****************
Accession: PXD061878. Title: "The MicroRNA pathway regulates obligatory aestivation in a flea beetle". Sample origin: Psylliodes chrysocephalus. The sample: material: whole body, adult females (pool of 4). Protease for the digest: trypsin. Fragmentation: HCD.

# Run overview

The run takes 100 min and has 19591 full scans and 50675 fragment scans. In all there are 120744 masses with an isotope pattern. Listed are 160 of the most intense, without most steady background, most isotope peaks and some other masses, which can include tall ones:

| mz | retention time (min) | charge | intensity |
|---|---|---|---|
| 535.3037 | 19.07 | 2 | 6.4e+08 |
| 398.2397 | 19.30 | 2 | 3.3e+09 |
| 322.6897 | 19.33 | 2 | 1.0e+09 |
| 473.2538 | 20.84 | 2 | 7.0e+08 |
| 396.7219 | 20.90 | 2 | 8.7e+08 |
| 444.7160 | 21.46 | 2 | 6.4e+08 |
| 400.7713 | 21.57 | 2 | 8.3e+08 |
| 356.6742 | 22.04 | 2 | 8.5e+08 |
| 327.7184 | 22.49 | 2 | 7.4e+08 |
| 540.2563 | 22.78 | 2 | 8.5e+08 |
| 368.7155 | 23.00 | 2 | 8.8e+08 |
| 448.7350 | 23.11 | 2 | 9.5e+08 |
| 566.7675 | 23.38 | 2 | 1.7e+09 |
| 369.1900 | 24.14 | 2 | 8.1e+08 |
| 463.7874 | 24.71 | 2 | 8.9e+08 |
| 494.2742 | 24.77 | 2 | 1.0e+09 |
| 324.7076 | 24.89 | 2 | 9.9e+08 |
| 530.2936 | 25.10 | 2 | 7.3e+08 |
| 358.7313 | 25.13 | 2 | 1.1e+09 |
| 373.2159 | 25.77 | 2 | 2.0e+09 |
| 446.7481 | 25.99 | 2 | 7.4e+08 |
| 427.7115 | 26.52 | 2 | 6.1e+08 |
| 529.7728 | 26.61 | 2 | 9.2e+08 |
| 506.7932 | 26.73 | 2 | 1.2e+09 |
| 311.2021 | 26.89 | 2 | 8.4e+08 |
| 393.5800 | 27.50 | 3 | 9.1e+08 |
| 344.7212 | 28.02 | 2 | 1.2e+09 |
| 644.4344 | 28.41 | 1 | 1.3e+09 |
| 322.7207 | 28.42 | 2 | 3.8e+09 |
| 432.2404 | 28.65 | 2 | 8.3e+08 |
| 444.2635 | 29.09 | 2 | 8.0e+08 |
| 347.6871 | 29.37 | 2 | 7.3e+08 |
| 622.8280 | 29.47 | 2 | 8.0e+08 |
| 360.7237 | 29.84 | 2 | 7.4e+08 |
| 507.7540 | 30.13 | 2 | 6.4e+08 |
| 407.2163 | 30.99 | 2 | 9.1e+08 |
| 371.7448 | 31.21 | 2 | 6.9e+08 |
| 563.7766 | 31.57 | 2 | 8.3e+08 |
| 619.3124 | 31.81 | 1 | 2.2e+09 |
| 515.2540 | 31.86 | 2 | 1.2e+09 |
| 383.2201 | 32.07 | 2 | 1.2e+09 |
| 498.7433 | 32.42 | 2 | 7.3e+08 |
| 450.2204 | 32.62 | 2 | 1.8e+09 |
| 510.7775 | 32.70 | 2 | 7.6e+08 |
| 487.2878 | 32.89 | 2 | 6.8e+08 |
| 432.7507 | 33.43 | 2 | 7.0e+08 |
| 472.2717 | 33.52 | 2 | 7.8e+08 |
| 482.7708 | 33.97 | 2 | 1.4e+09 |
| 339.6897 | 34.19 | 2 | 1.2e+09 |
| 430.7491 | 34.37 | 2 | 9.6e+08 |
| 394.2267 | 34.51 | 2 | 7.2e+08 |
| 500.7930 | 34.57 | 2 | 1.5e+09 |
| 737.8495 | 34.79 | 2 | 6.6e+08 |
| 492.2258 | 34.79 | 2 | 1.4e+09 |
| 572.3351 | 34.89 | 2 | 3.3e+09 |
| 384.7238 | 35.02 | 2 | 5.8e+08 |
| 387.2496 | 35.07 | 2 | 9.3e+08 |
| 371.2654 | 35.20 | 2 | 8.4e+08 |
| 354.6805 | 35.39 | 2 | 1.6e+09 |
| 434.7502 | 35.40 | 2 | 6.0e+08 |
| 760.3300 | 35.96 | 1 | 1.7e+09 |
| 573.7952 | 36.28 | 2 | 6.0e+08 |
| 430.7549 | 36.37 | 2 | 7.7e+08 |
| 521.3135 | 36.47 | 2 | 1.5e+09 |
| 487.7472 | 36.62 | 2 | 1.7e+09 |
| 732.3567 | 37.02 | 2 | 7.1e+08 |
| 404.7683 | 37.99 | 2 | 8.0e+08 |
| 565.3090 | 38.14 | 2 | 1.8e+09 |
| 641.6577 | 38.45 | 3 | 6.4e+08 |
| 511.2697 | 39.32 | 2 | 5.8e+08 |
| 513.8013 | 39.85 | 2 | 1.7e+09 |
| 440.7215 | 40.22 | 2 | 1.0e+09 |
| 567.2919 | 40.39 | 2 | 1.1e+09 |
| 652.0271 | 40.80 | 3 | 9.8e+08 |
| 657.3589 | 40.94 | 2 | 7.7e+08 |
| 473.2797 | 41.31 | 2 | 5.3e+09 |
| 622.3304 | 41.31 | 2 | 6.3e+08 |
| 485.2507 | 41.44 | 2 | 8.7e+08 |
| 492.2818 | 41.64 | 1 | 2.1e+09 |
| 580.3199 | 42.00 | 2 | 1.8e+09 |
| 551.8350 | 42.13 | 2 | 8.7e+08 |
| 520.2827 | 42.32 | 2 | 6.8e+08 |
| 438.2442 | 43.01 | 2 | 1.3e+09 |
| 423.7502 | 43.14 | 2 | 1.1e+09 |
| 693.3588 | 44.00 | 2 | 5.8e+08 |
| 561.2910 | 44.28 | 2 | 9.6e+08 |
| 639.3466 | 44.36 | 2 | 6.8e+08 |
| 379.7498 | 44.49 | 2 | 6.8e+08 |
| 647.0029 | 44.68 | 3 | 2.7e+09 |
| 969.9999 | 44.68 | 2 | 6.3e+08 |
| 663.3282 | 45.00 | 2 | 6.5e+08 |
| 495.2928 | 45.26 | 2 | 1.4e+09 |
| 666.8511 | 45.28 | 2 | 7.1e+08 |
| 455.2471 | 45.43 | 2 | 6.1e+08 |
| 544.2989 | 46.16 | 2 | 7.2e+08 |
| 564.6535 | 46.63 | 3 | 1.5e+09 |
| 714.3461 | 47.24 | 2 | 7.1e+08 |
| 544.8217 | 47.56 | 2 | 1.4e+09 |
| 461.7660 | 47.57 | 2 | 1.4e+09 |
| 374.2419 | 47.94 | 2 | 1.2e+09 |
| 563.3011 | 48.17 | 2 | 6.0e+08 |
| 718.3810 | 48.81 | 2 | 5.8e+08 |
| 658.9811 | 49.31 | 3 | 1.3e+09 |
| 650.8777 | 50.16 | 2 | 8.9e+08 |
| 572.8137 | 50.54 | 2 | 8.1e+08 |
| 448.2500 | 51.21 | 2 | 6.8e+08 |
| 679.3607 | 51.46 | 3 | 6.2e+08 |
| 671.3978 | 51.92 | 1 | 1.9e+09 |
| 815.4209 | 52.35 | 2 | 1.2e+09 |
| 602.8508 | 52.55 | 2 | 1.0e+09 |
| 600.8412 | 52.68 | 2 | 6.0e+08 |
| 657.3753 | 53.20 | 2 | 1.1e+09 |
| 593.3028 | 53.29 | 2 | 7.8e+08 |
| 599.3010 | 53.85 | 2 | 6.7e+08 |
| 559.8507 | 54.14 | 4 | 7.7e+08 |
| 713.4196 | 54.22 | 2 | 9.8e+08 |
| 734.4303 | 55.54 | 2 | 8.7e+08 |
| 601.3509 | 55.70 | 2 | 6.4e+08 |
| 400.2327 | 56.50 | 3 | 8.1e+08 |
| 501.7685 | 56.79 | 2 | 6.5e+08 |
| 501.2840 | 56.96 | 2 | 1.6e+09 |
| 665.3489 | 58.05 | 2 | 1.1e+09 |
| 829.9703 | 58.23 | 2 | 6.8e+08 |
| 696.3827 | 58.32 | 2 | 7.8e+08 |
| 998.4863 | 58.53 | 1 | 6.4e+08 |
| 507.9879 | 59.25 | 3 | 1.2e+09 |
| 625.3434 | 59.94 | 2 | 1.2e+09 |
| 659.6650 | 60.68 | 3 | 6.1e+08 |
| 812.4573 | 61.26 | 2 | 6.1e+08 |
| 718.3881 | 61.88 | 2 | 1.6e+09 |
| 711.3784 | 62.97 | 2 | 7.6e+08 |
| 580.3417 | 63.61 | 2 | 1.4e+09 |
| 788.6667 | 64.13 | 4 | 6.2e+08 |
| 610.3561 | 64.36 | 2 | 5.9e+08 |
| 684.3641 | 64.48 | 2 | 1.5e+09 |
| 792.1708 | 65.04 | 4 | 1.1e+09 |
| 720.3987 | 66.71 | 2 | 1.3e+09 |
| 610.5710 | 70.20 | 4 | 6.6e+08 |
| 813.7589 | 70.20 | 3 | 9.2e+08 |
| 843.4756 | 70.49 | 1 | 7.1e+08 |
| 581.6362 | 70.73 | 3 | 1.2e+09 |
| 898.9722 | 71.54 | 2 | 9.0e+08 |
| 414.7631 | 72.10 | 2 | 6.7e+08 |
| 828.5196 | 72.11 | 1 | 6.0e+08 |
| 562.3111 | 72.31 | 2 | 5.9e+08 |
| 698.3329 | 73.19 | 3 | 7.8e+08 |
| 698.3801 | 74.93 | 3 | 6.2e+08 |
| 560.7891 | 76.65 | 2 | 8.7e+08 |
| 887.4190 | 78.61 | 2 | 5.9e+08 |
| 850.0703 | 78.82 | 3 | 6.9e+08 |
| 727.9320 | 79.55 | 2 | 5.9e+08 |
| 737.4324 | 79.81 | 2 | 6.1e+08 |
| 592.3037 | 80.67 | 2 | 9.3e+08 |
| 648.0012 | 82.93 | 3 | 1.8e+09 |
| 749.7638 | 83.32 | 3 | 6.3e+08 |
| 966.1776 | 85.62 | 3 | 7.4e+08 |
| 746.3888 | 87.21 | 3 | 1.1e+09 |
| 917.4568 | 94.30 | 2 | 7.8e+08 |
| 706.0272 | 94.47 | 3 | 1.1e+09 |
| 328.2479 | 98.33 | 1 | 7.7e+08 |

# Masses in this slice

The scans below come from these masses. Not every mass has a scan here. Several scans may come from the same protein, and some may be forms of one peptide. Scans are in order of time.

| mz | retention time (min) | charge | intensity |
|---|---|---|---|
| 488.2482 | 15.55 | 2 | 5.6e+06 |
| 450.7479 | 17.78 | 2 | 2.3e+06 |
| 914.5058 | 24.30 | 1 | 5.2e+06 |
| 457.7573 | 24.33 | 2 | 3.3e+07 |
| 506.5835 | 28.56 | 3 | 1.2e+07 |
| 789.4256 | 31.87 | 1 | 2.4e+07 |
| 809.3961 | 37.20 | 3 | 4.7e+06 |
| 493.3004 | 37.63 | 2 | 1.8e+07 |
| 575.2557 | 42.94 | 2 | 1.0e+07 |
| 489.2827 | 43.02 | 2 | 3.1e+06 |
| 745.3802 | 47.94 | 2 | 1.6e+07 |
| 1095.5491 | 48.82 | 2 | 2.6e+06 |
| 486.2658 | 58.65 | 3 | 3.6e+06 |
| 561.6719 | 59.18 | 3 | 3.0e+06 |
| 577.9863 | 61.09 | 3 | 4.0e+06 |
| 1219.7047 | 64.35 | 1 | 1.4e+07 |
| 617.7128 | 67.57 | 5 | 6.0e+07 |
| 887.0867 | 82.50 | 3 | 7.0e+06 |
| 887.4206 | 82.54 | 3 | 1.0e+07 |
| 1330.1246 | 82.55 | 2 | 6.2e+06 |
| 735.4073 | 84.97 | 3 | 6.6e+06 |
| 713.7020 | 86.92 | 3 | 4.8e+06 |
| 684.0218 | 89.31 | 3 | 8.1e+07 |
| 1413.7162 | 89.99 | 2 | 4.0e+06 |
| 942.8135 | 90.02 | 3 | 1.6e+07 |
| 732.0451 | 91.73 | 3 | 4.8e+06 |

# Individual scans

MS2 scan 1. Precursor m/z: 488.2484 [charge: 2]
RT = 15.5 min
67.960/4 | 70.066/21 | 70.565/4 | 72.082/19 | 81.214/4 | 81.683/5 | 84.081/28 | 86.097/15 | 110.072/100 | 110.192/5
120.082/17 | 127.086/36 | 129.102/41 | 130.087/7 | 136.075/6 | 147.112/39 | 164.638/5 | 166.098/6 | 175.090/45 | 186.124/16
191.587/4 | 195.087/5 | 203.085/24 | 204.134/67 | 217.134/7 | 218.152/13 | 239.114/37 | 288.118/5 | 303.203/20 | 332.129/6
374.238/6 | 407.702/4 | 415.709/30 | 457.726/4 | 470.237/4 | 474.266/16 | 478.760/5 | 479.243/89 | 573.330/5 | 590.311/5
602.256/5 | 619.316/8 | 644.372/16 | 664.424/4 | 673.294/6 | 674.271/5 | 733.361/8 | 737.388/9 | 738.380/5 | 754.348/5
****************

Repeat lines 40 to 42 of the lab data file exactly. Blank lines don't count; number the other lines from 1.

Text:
| 507.7540 | 30.13 | 2 | 6.4e+08 |
| 407.2163 | 30.99 | 2 | 9.1e+08 |
| 371.7448 | 31.21 | 2 | 6.9e+08 |